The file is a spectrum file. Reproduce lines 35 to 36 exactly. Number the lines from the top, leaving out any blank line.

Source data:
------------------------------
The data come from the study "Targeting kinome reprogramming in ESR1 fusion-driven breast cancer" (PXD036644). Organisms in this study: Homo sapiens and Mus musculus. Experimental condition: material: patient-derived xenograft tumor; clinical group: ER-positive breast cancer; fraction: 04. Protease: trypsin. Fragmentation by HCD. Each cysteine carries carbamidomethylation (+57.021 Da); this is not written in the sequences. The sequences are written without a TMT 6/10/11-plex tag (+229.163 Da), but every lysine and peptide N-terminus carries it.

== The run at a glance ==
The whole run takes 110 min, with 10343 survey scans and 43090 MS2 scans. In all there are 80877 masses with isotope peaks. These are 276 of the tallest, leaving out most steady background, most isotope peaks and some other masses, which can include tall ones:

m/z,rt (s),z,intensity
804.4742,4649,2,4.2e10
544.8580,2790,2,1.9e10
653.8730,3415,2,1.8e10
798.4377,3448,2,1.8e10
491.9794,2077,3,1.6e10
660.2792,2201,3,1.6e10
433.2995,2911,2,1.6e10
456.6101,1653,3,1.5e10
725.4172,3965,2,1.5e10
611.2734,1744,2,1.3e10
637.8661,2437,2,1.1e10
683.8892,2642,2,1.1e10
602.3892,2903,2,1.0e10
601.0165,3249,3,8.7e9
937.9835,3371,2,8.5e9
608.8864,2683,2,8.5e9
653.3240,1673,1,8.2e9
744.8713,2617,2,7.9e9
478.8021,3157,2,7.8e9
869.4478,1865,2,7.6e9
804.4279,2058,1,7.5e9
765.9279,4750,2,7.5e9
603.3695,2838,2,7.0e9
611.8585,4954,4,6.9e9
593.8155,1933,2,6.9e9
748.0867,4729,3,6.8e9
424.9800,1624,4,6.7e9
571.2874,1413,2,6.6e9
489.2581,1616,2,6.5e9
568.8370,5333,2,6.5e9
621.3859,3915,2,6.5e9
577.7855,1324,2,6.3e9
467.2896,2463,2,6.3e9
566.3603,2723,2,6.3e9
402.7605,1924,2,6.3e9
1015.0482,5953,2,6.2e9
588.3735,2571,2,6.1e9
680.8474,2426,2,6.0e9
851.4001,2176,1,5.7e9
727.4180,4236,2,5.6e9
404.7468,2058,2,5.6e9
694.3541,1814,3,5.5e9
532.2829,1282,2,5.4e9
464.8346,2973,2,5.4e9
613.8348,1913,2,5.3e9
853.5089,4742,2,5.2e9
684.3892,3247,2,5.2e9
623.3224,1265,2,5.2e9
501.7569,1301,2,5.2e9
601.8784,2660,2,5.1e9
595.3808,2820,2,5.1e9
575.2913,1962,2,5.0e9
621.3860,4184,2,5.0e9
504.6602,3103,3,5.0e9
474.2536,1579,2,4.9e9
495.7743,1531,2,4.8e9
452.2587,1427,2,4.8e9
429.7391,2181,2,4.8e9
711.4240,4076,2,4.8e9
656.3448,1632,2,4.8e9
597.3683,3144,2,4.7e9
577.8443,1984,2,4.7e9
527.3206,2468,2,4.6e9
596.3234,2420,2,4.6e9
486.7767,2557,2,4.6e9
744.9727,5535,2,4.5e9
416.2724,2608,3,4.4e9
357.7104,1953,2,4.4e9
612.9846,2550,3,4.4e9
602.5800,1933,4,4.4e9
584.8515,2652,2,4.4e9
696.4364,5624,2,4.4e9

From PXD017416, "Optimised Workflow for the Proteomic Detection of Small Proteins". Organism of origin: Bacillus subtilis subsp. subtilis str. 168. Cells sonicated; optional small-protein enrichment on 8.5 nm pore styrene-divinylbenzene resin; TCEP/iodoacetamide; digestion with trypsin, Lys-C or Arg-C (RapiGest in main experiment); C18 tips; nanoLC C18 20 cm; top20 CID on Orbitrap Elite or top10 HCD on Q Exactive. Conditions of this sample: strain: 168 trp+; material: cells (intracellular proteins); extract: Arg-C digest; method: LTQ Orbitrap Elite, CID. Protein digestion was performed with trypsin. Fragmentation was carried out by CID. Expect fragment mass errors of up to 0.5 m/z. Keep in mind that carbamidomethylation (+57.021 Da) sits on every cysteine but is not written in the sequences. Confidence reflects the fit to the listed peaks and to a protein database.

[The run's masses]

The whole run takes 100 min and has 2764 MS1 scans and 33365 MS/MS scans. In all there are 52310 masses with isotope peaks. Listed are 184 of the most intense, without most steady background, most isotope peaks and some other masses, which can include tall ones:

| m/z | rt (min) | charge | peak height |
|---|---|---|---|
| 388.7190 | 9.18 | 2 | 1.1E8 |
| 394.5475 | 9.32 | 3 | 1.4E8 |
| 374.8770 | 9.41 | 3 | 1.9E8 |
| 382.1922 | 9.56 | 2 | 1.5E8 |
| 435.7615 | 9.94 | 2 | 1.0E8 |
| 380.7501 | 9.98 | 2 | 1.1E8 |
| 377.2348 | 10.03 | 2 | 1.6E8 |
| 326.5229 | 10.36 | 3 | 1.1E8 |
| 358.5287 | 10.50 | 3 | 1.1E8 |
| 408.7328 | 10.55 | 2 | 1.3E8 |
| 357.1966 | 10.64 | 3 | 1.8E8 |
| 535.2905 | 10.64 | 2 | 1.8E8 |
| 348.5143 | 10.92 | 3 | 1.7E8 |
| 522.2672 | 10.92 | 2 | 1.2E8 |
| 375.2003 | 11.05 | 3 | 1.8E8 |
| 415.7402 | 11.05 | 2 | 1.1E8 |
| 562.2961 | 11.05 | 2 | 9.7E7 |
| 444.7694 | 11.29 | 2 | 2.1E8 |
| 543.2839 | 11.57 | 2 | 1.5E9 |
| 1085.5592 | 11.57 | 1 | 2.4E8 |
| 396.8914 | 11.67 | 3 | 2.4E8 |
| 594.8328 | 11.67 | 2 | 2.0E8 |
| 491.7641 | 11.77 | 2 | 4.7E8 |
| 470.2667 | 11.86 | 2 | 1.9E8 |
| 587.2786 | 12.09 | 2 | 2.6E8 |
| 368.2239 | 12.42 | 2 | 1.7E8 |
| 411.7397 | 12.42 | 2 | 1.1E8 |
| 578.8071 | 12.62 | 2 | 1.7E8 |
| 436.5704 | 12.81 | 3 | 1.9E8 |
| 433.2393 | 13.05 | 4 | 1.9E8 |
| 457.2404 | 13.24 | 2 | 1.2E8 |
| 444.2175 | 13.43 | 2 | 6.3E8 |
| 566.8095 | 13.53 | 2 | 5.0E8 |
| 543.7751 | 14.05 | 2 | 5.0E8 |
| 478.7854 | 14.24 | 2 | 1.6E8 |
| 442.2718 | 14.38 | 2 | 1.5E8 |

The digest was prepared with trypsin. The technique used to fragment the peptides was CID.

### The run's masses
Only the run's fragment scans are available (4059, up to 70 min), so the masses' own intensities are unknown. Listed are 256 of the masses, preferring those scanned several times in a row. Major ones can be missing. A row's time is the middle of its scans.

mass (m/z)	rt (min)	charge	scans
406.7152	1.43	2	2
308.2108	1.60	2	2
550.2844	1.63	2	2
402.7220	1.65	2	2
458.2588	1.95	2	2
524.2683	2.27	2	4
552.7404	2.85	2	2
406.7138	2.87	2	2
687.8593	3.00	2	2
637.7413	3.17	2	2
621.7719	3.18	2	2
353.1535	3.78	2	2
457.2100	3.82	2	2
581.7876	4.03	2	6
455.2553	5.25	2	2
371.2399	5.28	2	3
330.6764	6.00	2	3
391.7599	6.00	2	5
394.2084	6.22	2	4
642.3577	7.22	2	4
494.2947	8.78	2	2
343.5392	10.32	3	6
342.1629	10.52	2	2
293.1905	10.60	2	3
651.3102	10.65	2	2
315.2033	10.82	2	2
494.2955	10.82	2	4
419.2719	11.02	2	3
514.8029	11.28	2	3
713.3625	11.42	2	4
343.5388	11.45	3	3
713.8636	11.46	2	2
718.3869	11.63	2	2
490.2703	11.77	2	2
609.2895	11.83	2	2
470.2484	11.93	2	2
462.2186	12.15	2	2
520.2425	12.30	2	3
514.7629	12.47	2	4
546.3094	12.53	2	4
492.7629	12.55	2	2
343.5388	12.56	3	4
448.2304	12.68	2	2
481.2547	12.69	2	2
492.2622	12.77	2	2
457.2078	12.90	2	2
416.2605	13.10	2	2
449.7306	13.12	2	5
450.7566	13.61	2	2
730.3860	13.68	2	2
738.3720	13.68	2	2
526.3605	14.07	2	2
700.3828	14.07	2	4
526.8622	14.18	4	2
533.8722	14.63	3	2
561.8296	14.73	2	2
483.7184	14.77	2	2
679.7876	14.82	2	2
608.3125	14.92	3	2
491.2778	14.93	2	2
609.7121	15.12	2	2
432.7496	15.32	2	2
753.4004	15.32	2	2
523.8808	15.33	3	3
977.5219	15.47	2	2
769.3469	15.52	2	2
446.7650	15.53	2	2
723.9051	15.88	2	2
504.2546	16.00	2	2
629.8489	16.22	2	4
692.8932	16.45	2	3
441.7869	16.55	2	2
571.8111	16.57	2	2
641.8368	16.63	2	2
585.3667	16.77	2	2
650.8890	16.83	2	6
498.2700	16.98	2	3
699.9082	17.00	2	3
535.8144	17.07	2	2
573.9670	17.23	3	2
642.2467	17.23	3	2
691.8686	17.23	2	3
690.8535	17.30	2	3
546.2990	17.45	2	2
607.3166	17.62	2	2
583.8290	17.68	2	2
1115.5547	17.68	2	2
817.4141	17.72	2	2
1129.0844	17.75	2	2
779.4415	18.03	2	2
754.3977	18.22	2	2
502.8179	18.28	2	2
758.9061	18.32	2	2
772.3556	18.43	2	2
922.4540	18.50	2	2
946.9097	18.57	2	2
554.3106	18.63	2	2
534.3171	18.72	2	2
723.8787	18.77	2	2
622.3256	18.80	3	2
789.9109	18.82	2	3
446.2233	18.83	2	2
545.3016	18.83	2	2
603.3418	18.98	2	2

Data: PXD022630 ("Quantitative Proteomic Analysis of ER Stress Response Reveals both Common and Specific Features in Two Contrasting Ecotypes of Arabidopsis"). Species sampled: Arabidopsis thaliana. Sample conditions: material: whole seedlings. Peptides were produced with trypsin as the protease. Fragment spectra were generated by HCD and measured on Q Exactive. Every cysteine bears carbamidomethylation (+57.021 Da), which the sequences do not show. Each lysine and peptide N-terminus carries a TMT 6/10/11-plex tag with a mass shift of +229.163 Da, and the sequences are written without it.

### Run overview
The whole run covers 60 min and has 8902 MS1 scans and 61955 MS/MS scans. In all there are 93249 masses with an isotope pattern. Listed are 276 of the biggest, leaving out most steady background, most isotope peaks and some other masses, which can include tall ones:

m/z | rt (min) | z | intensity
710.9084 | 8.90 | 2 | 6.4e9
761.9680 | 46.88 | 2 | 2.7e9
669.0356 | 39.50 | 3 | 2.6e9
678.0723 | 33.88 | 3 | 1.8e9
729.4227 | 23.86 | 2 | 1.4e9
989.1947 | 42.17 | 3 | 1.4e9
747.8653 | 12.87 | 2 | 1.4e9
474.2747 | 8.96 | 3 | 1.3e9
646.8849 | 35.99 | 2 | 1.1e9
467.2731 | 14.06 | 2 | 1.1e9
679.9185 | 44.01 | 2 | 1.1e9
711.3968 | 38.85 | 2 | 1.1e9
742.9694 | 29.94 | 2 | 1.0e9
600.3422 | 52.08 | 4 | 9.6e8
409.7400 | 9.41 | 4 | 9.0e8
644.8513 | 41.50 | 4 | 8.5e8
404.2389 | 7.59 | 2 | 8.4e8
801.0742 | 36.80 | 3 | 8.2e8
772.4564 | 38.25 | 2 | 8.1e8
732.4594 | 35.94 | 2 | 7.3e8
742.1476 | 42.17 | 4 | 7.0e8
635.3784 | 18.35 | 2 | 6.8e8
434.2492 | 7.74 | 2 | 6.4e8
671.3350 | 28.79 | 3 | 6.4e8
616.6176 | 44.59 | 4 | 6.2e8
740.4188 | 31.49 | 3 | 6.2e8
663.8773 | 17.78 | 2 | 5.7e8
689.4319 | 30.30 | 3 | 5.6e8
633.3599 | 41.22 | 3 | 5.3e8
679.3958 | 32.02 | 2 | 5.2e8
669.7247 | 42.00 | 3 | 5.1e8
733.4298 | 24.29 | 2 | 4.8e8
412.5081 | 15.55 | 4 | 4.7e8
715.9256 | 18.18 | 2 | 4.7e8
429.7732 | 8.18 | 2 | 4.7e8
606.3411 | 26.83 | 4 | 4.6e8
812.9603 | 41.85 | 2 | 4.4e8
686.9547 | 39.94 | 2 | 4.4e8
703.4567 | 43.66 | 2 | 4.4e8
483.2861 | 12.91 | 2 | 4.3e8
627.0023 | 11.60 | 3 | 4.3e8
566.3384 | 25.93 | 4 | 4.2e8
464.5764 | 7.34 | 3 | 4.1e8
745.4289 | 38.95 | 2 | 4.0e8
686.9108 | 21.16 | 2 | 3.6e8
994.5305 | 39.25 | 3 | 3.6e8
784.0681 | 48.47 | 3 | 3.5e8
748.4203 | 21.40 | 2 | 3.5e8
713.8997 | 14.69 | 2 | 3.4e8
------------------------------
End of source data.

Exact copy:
621.3859,3915,2,6.5e9
577.7855,1324,2,6.3e9